Background: Evidence that selenium affects the risk of type-2 diabetes is conflicting, with observational studies and a few randomized trials showing both lower and higher risk linked to the level of selenium intake and status. We investigated the effect of selenium supplementation on the risk of type-2 diabetes in a population of relatively low selenium status as part of the UK PRECISE (PREvention of Cancer by Intervention with SElenium) pilot study. Plasma adiponectin concentration, a recognised independent predictor of type-2 diabetes risk and known to be correlated with circulating selenoprotein P, was the biomarker chosen. Methods: In a randomized, double-blind, placebo-controlled trial, five hundred and one elderly volunteers were randomly assigned to a six-month intervention with 100, 200 or 300 μg selenium/d as high-selenium or placebo yeast. Adiponectin concentration was measured by ELISA at baseline and after six months of treatment in 473 participants with one or both plasma samples available. Results: Mean (SD) plasma selenium concentration was 88.5 ng/g (19.1) at baseline and increased significantly in the selenium-treatment groups. In baseline cross-sectional analyses, the fully adjusted geometric mean of plasma adiponectin was 14% lower (95% CI, 0-27%) in the highest than in the lowest quartile of plasma selenium (P for linear trend = 0.04). In analyses across randomized groups, however, selenium supplementation had no effect on adiponectin levels after six months of treatment (P = 0.96). Conclusions: These findings are reassuring as they did not show a diabetogenic effect of a six-month supplementation with selenium in this sample of elderly individuals of relatively low selenium status. Trial Registration: Controlled-Trials.com ISRCTN25193534. © 2012 Rayman et al. Source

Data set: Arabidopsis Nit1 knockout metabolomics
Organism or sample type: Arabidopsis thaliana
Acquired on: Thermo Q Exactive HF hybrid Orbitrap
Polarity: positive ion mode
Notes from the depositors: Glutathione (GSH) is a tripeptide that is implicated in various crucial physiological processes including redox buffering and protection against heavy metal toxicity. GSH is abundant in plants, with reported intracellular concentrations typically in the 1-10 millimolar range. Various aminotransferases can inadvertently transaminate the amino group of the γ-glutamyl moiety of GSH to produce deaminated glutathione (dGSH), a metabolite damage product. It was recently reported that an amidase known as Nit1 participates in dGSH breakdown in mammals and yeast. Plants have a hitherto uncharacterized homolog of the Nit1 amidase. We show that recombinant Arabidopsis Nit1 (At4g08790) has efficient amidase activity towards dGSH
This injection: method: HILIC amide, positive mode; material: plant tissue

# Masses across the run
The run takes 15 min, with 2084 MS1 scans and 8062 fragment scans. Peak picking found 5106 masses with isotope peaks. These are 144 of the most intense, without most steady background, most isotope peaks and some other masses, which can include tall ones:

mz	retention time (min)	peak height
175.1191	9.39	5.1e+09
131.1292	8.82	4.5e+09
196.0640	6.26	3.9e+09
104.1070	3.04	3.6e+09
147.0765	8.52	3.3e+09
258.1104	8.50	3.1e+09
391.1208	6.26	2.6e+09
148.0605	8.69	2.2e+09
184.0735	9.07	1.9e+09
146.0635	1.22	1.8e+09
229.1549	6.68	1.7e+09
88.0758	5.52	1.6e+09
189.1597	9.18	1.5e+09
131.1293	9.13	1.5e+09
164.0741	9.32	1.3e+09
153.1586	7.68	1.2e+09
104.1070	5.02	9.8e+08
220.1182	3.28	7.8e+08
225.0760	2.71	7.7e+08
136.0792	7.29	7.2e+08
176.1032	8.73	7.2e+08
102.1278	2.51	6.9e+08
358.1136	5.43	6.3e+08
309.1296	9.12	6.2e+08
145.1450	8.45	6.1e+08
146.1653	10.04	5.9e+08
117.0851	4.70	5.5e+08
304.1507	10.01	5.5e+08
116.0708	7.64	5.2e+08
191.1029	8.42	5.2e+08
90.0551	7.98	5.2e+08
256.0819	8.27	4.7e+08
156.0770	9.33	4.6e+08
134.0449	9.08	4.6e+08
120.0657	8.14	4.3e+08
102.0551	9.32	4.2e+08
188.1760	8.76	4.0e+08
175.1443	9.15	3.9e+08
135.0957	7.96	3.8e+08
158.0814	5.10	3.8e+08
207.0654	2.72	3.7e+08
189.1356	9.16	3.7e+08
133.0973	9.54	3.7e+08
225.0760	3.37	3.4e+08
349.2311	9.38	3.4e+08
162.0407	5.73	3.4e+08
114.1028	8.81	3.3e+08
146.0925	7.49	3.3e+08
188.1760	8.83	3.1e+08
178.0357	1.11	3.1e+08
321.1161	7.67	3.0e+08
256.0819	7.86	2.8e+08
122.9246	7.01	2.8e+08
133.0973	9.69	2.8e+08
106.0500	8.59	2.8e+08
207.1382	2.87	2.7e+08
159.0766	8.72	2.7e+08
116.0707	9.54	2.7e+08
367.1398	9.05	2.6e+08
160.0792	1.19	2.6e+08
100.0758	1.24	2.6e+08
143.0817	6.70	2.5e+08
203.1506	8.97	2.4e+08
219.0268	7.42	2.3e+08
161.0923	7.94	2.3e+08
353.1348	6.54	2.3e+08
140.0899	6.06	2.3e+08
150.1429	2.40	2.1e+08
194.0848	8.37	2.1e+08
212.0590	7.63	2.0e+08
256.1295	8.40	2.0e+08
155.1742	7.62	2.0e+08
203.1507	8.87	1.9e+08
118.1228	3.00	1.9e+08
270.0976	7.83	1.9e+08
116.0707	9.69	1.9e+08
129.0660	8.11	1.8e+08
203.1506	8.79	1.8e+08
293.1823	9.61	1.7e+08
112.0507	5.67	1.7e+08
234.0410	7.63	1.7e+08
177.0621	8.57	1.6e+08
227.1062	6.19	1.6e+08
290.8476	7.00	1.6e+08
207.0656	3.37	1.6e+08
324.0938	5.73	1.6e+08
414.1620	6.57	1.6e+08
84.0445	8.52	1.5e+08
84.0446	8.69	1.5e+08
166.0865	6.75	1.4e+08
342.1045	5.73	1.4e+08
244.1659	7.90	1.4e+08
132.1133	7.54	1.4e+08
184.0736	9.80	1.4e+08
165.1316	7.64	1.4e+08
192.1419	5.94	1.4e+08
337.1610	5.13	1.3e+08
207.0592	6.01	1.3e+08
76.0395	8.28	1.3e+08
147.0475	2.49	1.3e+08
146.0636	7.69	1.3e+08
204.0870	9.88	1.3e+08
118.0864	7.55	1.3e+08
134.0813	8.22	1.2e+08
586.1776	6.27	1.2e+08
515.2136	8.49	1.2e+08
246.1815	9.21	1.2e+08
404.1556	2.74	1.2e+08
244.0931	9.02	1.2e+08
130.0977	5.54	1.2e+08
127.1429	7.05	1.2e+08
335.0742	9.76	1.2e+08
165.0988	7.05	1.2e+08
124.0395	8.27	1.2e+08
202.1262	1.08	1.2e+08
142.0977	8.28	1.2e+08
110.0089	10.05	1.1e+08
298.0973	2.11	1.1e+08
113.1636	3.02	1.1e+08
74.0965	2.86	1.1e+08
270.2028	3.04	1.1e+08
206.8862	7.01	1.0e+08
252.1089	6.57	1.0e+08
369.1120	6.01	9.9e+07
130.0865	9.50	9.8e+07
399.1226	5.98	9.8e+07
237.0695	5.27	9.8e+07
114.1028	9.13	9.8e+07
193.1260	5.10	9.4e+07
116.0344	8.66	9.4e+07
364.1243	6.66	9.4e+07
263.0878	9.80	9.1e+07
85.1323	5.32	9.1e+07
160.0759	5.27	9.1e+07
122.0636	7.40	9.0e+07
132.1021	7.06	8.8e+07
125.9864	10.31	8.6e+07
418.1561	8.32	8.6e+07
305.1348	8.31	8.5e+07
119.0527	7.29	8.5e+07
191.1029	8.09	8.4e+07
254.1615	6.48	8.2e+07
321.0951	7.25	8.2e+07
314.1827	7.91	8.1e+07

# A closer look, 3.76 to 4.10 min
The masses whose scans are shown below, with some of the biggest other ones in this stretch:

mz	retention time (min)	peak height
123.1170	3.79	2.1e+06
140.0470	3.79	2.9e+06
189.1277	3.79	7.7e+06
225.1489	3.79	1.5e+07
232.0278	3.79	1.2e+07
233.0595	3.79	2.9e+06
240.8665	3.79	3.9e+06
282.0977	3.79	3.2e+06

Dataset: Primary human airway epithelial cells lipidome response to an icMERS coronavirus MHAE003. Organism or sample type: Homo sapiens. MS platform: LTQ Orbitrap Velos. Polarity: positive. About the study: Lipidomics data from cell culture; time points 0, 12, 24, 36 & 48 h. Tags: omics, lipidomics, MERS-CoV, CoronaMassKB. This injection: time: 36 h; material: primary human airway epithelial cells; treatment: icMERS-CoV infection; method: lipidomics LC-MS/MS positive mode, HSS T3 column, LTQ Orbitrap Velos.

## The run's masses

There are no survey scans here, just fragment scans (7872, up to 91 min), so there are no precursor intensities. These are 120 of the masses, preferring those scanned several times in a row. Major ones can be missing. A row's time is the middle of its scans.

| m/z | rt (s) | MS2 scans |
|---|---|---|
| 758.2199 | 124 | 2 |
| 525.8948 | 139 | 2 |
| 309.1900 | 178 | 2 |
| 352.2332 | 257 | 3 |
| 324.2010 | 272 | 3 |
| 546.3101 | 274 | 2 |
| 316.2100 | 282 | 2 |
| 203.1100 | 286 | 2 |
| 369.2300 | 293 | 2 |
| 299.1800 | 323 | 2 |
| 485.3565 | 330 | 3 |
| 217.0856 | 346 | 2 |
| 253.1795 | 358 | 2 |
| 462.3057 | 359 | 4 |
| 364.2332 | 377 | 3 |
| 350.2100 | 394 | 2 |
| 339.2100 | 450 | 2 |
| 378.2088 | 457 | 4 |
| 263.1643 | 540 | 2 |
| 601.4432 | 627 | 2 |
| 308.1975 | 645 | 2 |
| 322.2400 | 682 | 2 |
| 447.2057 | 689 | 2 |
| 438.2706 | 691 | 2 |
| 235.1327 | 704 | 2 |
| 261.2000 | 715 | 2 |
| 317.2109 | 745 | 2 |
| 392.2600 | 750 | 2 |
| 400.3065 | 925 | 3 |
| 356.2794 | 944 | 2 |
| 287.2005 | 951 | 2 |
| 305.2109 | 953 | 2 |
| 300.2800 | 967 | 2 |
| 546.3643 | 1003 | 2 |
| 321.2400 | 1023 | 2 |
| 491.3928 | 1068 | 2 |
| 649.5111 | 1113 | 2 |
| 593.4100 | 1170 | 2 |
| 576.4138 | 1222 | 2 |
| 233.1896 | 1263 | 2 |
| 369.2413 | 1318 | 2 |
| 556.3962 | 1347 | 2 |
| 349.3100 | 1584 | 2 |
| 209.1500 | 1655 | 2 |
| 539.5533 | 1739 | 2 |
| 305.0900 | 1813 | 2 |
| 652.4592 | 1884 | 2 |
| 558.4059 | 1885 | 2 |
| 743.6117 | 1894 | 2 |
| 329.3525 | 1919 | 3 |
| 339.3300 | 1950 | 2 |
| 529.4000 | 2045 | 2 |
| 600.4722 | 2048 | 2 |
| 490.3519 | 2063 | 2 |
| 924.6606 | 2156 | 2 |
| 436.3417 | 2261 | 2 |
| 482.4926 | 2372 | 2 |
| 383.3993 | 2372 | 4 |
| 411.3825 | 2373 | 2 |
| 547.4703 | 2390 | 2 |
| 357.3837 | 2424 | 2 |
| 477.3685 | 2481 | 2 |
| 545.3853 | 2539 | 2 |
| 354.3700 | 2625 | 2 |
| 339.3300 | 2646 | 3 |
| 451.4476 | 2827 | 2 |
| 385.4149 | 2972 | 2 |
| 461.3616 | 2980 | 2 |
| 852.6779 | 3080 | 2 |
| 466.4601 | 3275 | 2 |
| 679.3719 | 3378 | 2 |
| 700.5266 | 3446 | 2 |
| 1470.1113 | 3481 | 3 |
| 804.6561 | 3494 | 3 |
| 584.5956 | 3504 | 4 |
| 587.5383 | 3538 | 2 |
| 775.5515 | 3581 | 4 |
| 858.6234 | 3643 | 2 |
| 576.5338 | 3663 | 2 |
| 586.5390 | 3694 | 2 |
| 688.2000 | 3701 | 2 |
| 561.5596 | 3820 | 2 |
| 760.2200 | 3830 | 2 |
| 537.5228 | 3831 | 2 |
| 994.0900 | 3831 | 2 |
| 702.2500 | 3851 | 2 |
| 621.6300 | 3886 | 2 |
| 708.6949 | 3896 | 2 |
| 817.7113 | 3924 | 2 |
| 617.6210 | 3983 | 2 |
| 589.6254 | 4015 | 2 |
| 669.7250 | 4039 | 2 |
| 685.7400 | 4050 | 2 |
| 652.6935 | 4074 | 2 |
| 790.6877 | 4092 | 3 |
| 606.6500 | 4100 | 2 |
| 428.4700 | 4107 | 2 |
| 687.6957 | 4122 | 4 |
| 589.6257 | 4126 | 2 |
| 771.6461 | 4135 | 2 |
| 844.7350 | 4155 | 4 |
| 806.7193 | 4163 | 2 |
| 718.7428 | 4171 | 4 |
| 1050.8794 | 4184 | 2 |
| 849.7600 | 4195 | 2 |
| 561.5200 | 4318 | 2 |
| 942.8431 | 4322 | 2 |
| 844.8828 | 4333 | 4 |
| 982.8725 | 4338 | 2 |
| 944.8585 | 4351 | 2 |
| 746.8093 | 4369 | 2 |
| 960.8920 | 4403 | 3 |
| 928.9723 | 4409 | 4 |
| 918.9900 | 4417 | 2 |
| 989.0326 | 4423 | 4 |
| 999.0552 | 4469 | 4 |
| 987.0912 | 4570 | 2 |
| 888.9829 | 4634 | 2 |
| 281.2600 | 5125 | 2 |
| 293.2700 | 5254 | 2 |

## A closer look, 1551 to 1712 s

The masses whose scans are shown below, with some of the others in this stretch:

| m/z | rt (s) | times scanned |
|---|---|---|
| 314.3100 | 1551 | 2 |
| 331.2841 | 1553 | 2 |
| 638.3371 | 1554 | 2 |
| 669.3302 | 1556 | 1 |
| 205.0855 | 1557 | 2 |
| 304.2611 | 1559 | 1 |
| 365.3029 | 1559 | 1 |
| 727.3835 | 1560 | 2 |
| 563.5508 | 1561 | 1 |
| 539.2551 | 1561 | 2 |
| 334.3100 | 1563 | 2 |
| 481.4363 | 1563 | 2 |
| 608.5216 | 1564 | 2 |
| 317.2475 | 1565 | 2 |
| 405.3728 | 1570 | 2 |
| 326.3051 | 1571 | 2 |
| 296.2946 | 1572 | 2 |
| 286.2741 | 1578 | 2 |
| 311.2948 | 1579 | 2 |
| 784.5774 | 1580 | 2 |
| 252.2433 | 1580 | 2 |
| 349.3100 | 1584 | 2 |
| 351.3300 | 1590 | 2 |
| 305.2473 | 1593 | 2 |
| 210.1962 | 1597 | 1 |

Sanz G.,National Center for Cardiovascular Research
Current Cardiovascular Risk Reports | Year: 2011

In spite of major advances in the diagnosis and treatment of cardiovascular diseases, they remain the primary cause of death worldwide. Furthermore, the burden of disease is increasing steadily, particularly in emerging countries. Inappropriate prescription, unaffordable cost of medication, and lack of adherence to treatment all contribute to the failure of cardiovascular prevention. In addition, identification of patients at high risk of new ischemic events by means of the available scores is relatively inefficient, as most events occur in individuals with only modest elevations of risk factors. The concept of a fixed-dose combination or "polypill" has emerged recently as a potential strategy for improving cardiovascular disease burden. It is argued that such an approach will make unnecessary patient identification while reducing cost and improving adherence to medication. Several polypills are being developed and some of them are undergoing clinical testing. © 2010 Springer Science+Business Media, LLC. Source


Juraschek S.P.,Johns Hopkins Medical Institutions | Guallar E.,Johns Hopkins Medical Institutions | Guallar E.,National Center for Cardiovascular Research | Appel L.J.,Johns Hopkins Medical Institutions | Miller III E.R.,Johns Hopkins Medical Institutions